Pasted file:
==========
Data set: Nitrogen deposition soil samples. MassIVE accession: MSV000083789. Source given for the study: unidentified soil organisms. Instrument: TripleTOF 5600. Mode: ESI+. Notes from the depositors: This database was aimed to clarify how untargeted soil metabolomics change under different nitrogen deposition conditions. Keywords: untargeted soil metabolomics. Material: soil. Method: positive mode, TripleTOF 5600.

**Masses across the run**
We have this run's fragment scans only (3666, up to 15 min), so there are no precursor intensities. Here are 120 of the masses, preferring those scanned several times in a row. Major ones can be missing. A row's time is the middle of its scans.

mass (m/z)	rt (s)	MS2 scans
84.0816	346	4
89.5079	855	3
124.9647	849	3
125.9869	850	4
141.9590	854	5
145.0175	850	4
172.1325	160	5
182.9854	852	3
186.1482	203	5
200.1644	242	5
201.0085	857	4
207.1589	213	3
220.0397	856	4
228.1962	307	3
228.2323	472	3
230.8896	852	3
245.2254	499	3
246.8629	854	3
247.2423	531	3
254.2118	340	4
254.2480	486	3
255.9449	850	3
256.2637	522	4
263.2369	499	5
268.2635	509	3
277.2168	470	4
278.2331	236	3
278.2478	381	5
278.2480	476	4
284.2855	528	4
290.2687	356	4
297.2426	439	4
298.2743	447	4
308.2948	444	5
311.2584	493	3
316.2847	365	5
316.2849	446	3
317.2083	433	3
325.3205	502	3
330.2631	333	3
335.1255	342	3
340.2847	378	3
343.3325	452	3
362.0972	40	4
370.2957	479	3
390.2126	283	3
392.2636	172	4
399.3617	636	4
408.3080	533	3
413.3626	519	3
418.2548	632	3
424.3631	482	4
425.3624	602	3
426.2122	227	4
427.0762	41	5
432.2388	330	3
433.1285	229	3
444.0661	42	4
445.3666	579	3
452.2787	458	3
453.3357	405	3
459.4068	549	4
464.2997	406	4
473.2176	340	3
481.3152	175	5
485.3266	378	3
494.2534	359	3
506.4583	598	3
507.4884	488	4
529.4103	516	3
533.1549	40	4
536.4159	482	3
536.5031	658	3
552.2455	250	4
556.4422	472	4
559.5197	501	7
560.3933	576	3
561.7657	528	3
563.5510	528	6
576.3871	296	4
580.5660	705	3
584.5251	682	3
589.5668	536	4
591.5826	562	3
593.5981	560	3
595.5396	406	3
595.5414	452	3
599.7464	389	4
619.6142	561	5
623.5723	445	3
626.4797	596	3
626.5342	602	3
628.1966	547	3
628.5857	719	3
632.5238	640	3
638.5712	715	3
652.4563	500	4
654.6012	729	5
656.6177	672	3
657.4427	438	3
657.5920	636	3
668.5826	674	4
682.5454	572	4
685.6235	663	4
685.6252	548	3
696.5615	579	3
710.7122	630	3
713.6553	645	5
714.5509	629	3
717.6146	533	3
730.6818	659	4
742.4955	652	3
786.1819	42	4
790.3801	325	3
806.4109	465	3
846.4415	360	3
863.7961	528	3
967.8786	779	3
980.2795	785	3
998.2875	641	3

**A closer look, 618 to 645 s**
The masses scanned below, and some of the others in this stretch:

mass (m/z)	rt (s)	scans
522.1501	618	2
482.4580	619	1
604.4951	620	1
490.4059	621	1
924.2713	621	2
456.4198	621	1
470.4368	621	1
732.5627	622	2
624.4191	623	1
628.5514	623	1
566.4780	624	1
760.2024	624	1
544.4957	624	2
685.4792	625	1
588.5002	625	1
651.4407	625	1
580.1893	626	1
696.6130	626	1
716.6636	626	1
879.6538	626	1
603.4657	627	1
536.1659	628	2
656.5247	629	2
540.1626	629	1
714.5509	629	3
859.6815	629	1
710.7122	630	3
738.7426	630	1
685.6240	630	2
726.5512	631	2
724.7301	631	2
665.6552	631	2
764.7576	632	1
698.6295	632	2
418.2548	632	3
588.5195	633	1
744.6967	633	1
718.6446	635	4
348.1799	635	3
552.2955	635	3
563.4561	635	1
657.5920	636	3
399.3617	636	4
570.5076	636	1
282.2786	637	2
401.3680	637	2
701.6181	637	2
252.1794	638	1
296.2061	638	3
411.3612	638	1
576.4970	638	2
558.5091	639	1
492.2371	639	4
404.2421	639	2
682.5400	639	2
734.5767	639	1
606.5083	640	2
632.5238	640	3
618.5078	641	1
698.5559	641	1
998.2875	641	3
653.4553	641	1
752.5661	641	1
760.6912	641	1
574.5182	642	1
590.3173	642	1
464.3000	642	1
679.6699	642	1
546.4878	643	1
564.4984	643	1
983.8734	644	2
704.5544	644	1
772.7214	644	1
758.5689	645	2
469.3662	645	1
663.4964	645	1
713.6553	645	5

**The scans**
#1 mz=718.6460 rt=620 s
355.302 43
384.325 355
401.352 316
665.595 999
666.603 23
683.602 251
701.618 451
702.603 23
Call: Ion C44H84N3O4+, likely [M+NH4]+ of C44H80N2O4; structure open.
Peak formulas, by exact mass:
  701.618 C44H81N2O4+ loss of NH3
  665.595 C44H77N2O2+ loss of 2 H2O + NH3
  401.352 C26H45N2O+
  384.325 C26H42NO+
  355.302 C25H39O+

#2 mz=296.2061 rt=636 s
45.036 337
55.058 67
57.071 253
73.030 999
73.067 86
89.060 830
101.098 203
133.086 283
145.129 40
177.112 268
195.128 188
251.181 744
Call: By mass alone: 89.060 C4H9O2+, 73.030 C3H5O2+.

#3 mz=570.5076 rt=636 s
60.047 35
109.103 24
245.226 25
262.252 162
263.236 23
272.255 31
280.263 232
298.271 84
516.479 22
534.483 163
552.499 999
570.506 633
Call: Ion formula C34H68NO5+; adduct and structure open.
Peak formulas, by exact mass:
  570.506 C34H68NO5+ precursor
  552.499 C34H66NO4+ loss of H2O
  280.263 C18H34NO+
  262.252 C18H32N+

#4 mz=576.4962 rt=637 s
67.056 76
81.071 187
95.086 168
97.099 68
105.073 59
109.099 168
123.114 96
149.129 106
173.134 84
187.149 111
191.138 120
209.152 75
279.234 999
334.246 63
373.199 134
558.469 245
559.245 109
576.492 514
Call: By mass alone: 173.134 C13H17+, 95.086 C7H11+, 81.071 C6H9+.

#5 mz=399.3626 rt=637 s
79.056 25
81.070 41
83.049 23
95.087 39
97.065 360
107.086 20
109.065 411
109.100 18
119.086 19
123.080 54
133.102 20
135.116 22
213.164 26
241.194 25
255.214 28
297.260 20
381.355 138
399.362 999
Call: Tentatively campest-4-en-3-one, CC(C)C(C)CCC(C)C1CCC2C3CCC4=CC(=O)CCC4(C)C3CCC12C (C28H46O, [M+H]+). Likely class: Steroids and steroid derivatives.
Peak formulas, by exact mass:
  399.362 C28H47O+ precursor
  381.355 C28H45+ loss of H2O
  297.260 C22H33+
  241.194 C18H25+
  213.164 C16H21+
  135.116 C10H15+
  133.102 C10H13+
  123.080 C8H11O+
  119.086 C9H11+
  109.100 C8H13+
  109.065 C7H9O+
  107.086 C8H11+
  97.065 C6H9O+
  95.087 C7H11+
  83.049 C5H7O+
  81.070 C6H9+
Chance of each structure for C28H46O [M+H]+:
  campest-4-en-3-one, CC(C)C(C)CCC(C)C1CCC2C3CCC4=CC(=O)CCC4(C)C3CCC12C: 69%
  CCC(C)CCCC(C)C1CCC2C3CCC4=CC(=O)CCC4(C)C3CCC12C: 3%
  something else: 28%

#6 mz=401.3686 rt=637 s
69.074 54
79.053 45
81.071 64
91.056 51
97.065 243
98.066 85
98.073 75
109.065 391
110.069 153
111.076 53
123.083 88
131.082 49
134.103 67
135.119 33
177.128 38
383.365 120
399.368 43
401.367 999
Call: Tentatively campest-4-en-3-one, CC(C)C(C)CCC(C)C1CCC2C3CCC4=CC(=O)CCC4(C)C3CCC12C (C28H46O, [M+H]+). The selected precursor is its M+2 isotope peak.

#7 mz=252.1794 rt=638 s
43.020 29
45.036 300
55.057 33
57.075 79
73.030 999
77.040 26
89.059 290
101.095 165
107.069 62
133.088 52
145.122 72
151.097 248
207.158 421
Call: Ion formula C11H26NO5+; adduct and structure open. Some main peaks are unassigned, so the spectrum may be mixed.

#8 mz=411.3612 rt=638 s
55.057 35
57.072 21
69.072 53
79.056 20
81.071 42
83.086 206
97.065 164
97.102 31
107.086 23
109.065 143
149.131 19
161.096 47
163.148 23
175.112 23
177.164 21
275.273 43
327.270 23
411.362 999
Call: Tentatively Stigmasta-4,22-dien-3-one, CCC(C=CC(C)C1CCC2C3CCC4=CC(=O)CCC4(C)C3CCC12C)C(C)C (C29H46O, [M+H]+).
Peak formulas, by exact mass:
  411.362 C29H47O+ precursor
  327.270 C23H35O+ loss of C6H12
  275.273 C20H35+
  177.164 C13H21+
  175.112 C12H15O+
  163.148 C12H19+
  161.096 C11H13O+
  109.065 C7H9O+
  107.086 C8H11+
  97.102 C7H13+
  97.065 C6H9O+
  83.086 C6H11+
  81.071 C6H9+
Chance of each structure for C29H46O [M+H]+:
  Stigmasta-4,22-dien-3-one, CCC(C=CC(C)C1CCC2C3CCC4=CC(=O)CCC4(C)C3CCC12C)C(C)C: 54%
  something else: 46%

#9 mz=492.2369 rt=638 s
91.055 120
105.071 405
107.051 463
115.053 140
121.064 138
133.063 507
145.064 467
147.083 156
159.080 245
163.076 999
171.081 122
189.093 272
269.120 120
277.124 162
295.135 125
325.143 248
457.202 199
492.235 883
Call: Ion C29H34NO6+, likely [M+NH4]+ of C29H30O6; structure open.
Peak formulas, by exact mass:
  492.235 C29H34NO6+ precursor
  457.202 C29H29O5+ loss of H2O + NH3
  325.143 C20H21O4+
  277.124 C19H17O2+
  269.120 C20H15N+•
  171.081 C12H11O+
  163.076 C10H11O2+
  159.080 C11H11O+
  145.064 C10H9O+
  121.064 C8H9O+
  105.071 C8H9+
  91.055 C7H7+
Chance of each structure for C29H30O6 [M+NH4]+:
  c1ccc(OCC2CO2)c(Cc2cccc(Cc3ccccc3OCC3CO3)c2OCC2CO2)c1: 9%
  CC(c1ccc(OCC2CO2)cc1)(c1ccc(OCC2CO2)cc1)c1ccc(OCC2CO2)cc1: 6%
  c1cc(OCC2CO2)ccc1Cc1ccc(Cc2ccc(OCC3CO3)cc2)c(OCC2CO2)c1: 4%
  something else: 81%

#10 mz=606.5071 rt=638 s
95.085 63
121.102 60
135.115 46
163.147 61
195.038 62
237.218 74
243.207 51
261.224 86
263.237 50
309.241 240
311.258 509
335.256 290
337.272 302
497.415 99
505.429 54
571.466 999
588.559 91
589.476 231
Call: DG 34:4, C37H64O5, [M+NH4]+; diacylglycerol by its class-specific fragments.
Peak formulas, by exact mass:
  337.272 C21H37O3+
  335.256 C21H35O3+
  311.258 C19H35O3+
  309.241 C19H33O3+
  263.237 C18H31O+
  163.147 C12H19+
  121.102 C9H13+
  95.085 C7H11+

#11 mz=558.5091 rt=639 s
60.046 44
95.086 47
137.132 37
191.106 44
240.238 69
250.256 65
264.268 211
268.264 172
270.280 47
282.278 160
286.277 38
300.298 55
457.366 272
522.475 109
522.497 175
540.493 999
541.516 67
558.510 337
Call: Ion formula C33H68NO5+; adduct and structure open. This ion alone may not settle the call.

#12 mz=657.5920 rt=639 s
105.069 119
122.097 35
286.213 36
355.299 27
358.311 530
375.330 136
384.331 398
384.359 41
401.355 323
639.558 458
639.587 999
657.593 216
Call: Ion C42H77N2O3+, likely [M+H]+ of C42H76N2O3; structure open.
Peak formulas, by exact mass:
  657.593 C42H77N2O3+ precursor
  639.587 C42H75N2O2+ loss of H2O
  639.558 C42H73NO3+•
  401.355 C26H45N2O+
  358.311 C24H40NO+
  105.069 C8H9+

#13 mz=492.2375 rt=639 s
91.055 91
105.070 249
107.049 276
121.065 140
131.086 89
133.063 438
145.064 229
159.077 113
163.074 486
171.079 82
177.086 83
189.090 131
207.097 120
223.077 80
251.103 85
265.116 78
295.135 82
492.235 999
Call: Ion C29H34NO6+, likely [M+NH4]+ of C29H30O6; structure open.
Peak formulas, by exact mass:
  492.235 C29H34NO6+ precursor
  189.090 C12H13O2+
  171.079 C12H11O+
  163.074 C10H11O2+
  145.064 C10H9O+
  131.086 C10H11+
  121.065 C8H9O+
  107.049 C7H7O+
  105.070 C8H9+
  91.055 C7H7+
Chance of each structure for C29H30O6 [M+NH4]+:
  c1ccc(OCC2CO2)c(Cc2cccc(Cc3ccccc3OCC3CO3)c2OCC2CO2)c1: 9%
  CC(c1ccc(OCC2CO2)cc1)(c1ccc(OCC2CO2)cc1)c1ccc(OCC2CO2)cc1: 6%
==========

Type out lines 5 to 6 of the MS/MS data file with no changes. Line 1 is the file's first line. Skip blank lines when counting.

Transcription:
84.0816	346	4
89.5079	855	3